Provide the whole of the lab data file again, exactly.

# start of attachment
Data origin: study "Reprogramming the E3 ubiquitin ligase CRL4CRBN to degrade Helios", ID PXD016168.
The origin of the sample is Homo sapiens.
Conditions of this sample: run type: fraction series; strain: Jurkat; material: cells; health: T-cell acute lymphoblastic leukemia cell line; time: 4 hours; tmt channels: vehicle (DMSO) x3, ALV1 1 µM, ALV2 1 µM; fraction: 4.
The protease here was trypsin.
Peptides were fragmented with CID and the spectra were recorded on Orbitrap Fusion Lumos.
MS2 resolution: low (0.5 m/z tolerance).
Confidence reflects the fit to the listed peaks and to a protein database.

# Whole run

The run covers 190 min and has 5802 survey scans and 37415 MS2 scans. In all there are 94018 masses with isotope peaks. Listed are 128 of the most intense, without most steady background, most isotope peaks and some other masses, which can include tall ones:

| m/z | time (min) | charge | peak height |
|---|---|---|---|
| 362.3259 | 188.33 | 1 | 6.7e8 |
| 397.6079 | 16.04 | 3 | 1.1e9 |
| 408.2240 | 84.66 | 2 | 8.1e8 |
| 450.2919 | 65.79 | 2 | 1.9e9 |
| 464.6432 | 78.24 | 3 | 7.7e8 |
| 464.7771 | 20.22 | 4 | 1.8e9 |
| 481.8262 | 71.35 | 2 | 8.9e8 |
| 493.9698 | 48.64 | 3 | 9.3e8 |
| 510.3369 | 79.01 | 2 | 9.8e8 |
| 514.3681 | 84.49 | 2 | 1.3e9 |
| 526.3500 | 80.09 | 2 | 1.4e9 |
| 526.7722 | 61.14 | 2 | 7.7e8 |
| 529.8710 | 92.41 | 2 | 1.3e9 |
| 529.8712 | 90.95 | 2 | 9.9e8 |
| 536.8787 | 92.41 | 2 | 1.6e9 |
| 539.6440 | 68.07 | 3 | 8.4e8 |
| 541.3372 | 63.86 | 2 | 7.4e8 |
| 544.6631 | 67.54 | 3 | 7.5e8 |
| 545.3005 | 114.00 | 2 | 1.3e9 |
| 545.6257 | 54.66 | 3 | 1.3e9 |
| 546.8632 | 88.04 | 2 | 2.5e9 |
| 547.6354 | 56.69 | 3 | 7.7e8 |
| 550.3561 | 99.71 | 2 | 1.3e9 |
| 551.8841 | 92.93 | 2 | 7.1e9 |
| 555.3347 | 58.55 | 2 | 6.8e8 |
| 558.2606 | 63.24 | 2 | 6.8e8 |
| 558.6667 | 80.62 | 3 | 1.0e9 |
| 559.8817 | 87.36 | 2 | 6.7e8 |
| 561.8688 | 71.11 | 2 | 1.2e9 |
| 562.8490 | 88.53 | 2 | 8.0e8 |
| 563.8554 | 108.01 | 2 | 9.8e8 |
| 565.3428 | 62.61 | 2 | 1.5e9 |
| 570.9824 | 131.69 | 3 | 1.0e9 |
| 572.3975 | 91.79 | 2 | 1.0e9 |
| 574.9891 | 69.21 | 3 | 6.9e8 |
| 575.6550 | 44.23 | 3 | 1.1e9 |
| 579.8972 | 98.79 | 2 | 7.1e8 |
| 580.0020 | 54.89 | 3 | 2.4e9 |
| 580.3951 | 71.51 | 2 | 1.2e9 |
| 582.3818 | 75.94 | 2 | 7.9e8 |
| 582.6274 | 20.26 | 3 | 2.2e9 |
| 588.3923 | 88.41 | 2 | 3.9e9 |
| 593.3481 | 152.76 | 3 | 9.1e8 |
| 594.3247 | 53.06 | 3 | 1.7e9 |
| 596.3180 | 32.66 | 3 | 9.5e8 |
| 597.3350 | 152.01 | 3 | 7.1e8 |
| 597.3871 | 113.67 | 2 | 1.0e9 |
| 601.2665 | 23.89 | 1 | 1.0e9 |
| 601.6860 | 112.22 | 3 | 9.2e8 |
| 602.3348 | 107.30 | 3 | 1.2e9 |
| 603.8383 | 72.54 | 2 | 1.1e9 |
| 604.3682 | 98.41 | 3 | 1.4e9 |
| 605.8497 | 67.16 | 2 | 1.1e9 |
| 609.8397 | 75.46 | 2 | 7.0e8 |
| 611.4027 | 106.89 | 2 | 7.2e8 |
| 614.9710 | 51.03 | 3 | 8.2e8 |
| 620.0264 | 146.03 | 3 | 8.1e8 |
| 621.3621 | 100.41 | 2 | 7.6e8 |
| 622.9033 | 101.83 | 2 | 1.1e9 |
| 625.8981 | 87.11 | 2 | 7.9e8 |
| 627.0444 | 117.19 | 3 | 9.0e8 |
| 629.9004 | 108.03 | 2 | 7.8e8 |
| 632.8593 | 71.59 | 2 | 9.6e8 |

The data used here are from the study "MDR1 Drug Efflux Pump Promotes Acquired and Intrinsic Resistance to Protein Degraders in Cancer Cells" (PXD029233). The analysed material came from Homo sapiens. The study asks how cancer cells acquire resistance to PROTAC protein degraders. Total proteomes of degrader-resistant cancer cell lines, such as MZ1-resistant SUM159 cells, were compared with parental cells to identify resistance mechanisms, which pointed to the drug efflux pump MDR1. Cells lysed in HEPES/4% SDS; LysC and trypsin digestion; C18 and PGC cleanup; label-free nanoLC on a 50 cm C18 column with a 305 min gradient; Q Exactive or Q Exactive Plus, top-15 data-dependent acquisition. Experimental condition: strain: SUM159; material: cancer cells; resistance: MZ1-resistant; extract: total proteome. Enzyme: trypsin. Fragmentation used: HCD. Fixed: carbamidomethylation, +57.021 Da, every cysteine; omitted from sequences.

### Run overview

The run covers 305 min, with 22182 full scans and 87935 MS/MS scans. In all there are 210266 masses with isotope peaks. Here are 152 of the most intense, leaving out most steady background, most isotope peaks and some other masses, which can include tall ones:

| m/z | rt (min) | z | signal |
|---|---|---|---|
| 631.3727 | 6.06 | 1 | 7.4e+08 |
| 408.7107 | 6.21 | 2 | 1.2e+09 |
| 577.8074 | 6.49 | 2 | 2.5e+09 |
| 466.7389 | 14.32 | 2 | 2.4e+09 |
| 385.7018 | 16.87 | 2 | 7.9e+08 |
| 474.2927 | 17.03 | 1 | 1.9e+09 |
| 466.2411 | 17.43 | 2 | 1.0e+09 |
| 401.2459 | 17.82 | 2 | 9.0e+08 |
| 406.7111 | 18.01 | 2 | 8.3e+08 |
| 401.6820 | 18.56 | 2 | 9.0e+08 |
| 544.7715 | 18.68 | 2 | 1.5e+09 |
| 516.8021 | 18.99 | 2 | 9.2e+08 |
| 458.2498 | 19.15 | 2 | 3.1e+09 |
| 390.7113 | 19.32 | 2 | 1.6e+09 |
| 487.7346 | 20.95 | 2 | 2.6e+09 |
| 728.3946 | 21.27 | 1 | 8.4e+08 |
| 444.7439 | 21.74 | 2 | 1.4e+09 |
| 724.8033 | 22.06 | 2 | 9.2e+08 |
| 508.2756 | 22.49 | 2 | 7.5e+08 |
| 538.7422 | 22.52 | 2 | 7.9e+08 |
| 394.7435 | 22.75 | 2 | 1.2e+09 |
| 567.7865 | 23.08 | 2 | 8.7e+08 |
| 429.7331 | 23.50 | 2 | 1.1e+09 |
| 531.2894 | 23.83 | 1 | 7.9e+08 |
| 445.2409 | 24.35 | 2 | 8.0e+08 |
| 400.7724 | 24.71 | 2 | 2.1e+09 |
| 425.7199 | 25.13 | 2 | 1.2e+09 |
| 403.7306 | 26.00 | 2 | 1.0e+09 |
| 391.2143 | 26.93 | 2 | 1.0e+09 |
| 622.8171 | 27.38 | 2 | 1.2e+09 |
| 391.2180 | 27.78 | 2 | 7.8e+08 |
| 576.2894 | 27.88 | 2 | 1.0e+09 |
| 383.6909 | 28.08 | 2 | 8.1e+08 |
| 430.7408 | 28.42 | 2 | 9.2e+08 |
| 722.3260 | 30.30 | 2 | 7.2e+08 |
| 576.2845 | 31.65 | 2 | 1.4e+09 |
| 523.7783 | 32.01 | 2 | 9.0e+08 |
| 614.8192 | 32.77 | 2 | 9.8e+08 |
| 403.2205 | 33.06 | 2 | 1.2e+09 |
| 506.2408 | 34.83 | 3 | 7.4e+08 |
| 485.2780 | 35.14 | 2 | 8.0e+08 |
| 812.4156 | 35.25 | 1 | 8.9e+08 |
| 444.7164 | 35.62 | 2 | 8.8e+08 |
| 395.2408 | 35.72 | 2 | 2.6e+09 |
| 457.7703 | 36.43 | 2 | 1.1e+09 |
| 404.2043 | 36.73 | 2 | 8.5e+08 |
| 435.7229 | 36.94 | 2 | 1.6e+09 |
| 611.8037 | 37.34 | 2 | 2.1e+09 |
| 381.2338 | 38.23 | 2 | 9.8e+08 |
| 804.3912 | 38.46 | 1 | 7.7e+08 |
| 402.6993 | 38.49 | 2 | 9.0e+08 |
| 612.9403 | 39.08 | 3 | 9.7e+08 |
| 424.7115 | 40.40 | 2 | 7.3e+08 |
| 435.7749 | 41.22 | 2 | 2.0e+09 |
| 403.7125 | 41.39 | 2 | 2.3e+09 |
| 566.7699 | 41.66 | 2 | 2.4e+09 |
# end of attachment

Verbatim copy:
Data origin: study "Reprogramming the E3 ubiquitin ligase CRL4CRBN to degrade Helios", ID PXD016168.
The origin of the sample is Homo sapiens.
Conditions of this sample: run type: fraction series; strain: Jurkat; material: cells; health: T-cell acute lymphoblastic leukemia cell line; time: 4 hours; tmt channels: vehicle (DMSO) x3, ALV1 1 µM, ALV2 1 µM; fraction: 4.
The protease here was trypsin.
Peptides were fragmented with CID and the spectra were recorded on Orbitrap Fusion Lumos.
MS2 resolution: low (0.5 m/z tolerance).
Confidence reflects the fit to the listed peaks and to a protein database.

# Whole run

The run covers 190 min and has 5802 survey scans and 37415 MS2 scans. In all there are 94018 masses with isotope peaks. Listed are 128 of the most intense, without most steady background, most isotope peaks and some other masses, which can include tall ones:

| m/z | time (min) | charge | peak height |
|---|---|---|---|
| 362.3259 | 188.33 | 1 | 6.7e8 |
| 397.6079 | 16.04 | 3 | 1.1e9 |
| 408.2240 | 84.66 | 2 | 8.1e8 |
| 450.2919 | 65.79 | 2 | 1.9e9 |
| 464.6432 | 78.24 | 3 | 7.7e8 |
| 464.7771 | 20.22 | 4 | 1.8e9 |
| 481.8262 | 71.35 | 2 | 8.9e8 |
| 493.9698 | 48.64 | 3 | 9.3e8 |
| 510.3369 | 79.01 | 2 | 9.8e8 |
| 514.3681 | 84.49 | 2 | 1.3e9 |
| 526.3500 | 80.09 | 2 | 1.4e9 |
| 526.7722 | 61.14 | 2 | 7.7e8 |
| 529.8710 | 92.41 | 2 | 1.3e9 |
| 529.8712 | 90.95 | 2 | 9.9e8 |
| 536.8787 | 92.41 | 2 | 1.6e9 |
| 539.6440 | 68.07 | 3 | 8.4e8 |
| 541.3372 | 63.86 | 2 | 7.4e8 |
| 544.6631 | 67.54 | 3 | 7.5e8 |
| 545.3005 | 114.00 | 2 | 1.3e9 |
| 545.6257 | 54.66 | 3 | 1.3e9 |
| 546.8632 | 88.04 | 2 | 2.5e9 |
| 547.6354 | 56.69 | 3 | 7.7e8 |
| 550.3561 | 99.71 | 2 | 1.3e9 |
| 551.8841 | 92.93 | 2 | 7.1e9 |
| 555.3347 | 58.55 | 2 | 6.8e8 |
| 558.2606 | 63.24 | 2 | 6.8e8 |
| 558.6667 | 80.62 | 3 | 1.0e9 |
| 559.8817 | 87.36 | 2 | 6.7e8 |
| 561.8688 | 71.11 | 2 | 1.2e9 |
| 562.8490 | 88.53 | 2 | 8.0e8 |
| 563.8554 | 108.01 | 2 | 9.8e8 |
| 565.3428 | 62.61 | 2 | 1.5e9 |
| 570.9824 | 131.69 | 3 | 1.0e9 |
| 572.3975 | 91.79 | 2 | 1.0e9 |
| 574.9891 | 69.21 | 3 | 6.9e8 |
| 575.6550 | 44.23 | 3 | 1.1e9 |
| 579.8972 | 98.79 | 2 | 7.1e8 |
| 580.0020 | 54.89 | 3 | 2.4e9 |
| 580.3951 | 71.51 | 2 | 1.2e9 |
| 582.3818 | 75.94 | 2 | 7.9e8 |
| 582.6274 | 20.26 | 3 | 2.2e9 |
| 588.3923 | 88.41 | 2 | 3.9e9 |
| 593.3481 | 152.76 | 3 | 9.1e8 |
| 594.3247 | 53.06 | 3 | 1.7e9 |
| 596.3180 | 32.66 | 3 | 9.5e8 |
| 597.3350 | 152.01 | 3 | 7.1e8 |
| 597.3871 | 113.67 | 2 | 1.0e9 |
| 601.2665 | 23.89 | 1 | 1.0e9 |
| 601.6860 | 112.22 | 3 | 9.2e8 |
| 602.3348 | 107.30 | 3 | 1.2e9 |
| 603.8383 | 72.54 | 2 | 1.1e9 |
| 604.3682 | 98.41 | 3 | 1.4e9 |
| 605.8497 | 67.16 | 2 | 1.1e9 |
| 609.8397 | 75.46 | 2 | 7.0e8 |
| 611.4027 | 106.89 | 2 | 7.2e8 |
| 614.9710 | 51.03 | 3 | 8.2e8 |
| 620.0264 | 146.03 | 3 | 8.1e8 |
| 621.3621 | 100.41 | 2 | 7.6e8 |
| 622.9033 | 101.83 | 2 | 1.1e9 |
| 625.8981 | 87.11 | 2 | 7.9e8 |
| 627.0444 | 117.19 | 3 | 9.0e8 |
| 629.9004 | 108.03 | 2 | 7.8e8 |
| 632.8593 | 71.59 | 2 | 9.6e8 |

The data used here are from the study "MDR1 Drug Efflux Pump Promotes Acquired and Intrinsic Resistance to Protein Degraders in Cancer Cells" (PXD029233). The analysed material came from Homo sapiens. The study asks how cancer cells acquire resistance to PROTAC protein degraders. Total proteomes of degrader-resistant cancer cell lines, such as MZ1-resistant SUM159 cells, were compared with parental cells to identify resistance mechanisms, which pointed to the drug efflux pump MDR1. Cells lysed in HEPES/4% SDS; LysC and trypsin digestion; C18 and PGC cleanup; label-free nanoLC on a 50 cm C18 column with a 305 min gradient; Q Exactive or Q Exactive Plus, top-15 data-dependent acquisition. Experimental condition: strain: SUM159; material: cancer cells; resistance: MZ1-resistant; extract: total proteome. Enzyme: trypsin. Fragmentation used: HCD. Fixed: carbamidomethylation, +57.021 Da, every cysteine; omitted from sequences.

### Run overview

The run covers 305 min, with 22182 full scans and 87935 MS/MS scans. In all there are 210266 masses with isotope peaks. Here are 152 of the most intense, leaving out most steady background, most isotope peaks and some other masses, which can include tall ones:

| m/z | rt (min) | z | signal |
|---|---|---|---|
| 631.3727 | 6.06 | 1 | 7.4e+08 |
| 408.7107 | 6.21 | 2 | 1.2e+09 |
| 577.8074 | 6.49 | 2 | 2.5e+09 |
| 466.7389 | 14.32 | 2 | 2.4e+09 |
| 385.7018 | 16.87 | 2 | 7.9e+08 |
| 474.2927 | 17.03 | 1 | 1.9e+09 |
| 466.2411 | 17.43 | 2 | 1.0e+09 |
| 401.2459 | 17.82 | 2 | 9.0e+08 |
| 406.7111 | 18.01 | 2 | 8.3e+08 |
| 401.6820 | 18.56 | 2 | 9.0e+08 |
| 544.7715 | 18.68 | 2 | 1.5e+09 |
| 516.8021 | 18.99 | 2 | 9.2e+08 |
| 458.2498 | 19.15 | 2 | 3.1e+09 |
| 390.7113 | 19.32 | 2 | 1.6e+09 |
| 487.7346 | 20.95 | 2 | 2.6e+09 |
| 728.3946 | 21.27 | 1 | 8.4e+08 |
| 444.7439 | 21.74 | 2 | 1.4e+09 |
| 724.8033 | 22.06 | 2 | 9.2e+08 |
| 508.2756 | 22.49 | 2 | 7.5e+08 |
| 538.7422 | 22.52 | 2 | 7.9e+08 |
| 394.7435 | 22.75 | 2 | 1.2e+09 |
| 567.7865 | 23.08 | 2 | 8.7e+08 |
| 429.7331 | 23.50 | 2 | 1.1e+09 |
| 531.2894 | 23.83 | 1 | 7.9e+08 |
| 445.2409 | 24.35 | 2 | 8.0e+08 |
| 400.7724 | 24.71 | 2 | 2.1e+09 |
| 425.7199 | 25.13 | 2 | 1.2e+09 |
| 403.7306 | 26.00 | 2 | 1.0e+09 |
| 391.2143 | 26.93 | 2 | 1.0e+09 |
| 622.8171 | 27.38 | 2 | 1.2e+09 |
| 391.2180 | 27.78 | 2 | 7.8e+08 |
| 576.2894 | 27.88 | 2 | 1.0e+09 |
| 383.6909 | 28.08 | 2 | 8.1e+08 |
| 430.7408 | 28.42 | 2 | 9.2e+08 |
| 722.3260 | 30.30 | 2 | 7.2e+08 |
| 576.2845 | 31.65 | 2 | 1.4e+09 |
| 523.7783 | 32.01 | 2 | 9.0e+08 |
| 614.8192 | 32.77 | 2 | 9.8e+08 |
| 403.2205 | 33.06 | 2 | 1.2e+09 |
| 506.2408 | 34.83 | 3 | 7.4e+08 |
| 485.2780 | 35.14 | 2 | 8.0e+08 |
| 812.4156 | 35.25 | 1 | 8.9e+08 |
| 444.7164 | 35.62 | 2 | 8.8e+08 |
| 395.2408 | 35.72 | 2 | 2.6e+09 |
| 457.7703 | 36.43 | 2 | 1.1e+09 |
| 404.2043 | 36.73 | 2 | 8.5e+08 |
| 435.7229 | 36.94 | 2 | 1.6e+09 |
| 611.8037 | 37.34 | 2 | 2.1e+09 |
| 381.2338 | 38.23 | 2 | 9.8e+08 |
| 804.3912 | 38.46 | 1 | 7.7e+08 |
| 402.6993 | 38.49 | 2 | 9.0e+08 |
| 612.9403 | 39.08 | 3 | 9.7e+08 |
| 424.7115 | 40.40 | 2 | 7.3e+08 |
| 435.7749 | 41.22 | 2 | 2.0e+09 |
| 403.7125 | 41.39 | 2 | 2.3e+09 |
| 566.7699 | 41.66 | 2 | 2.4e+09 |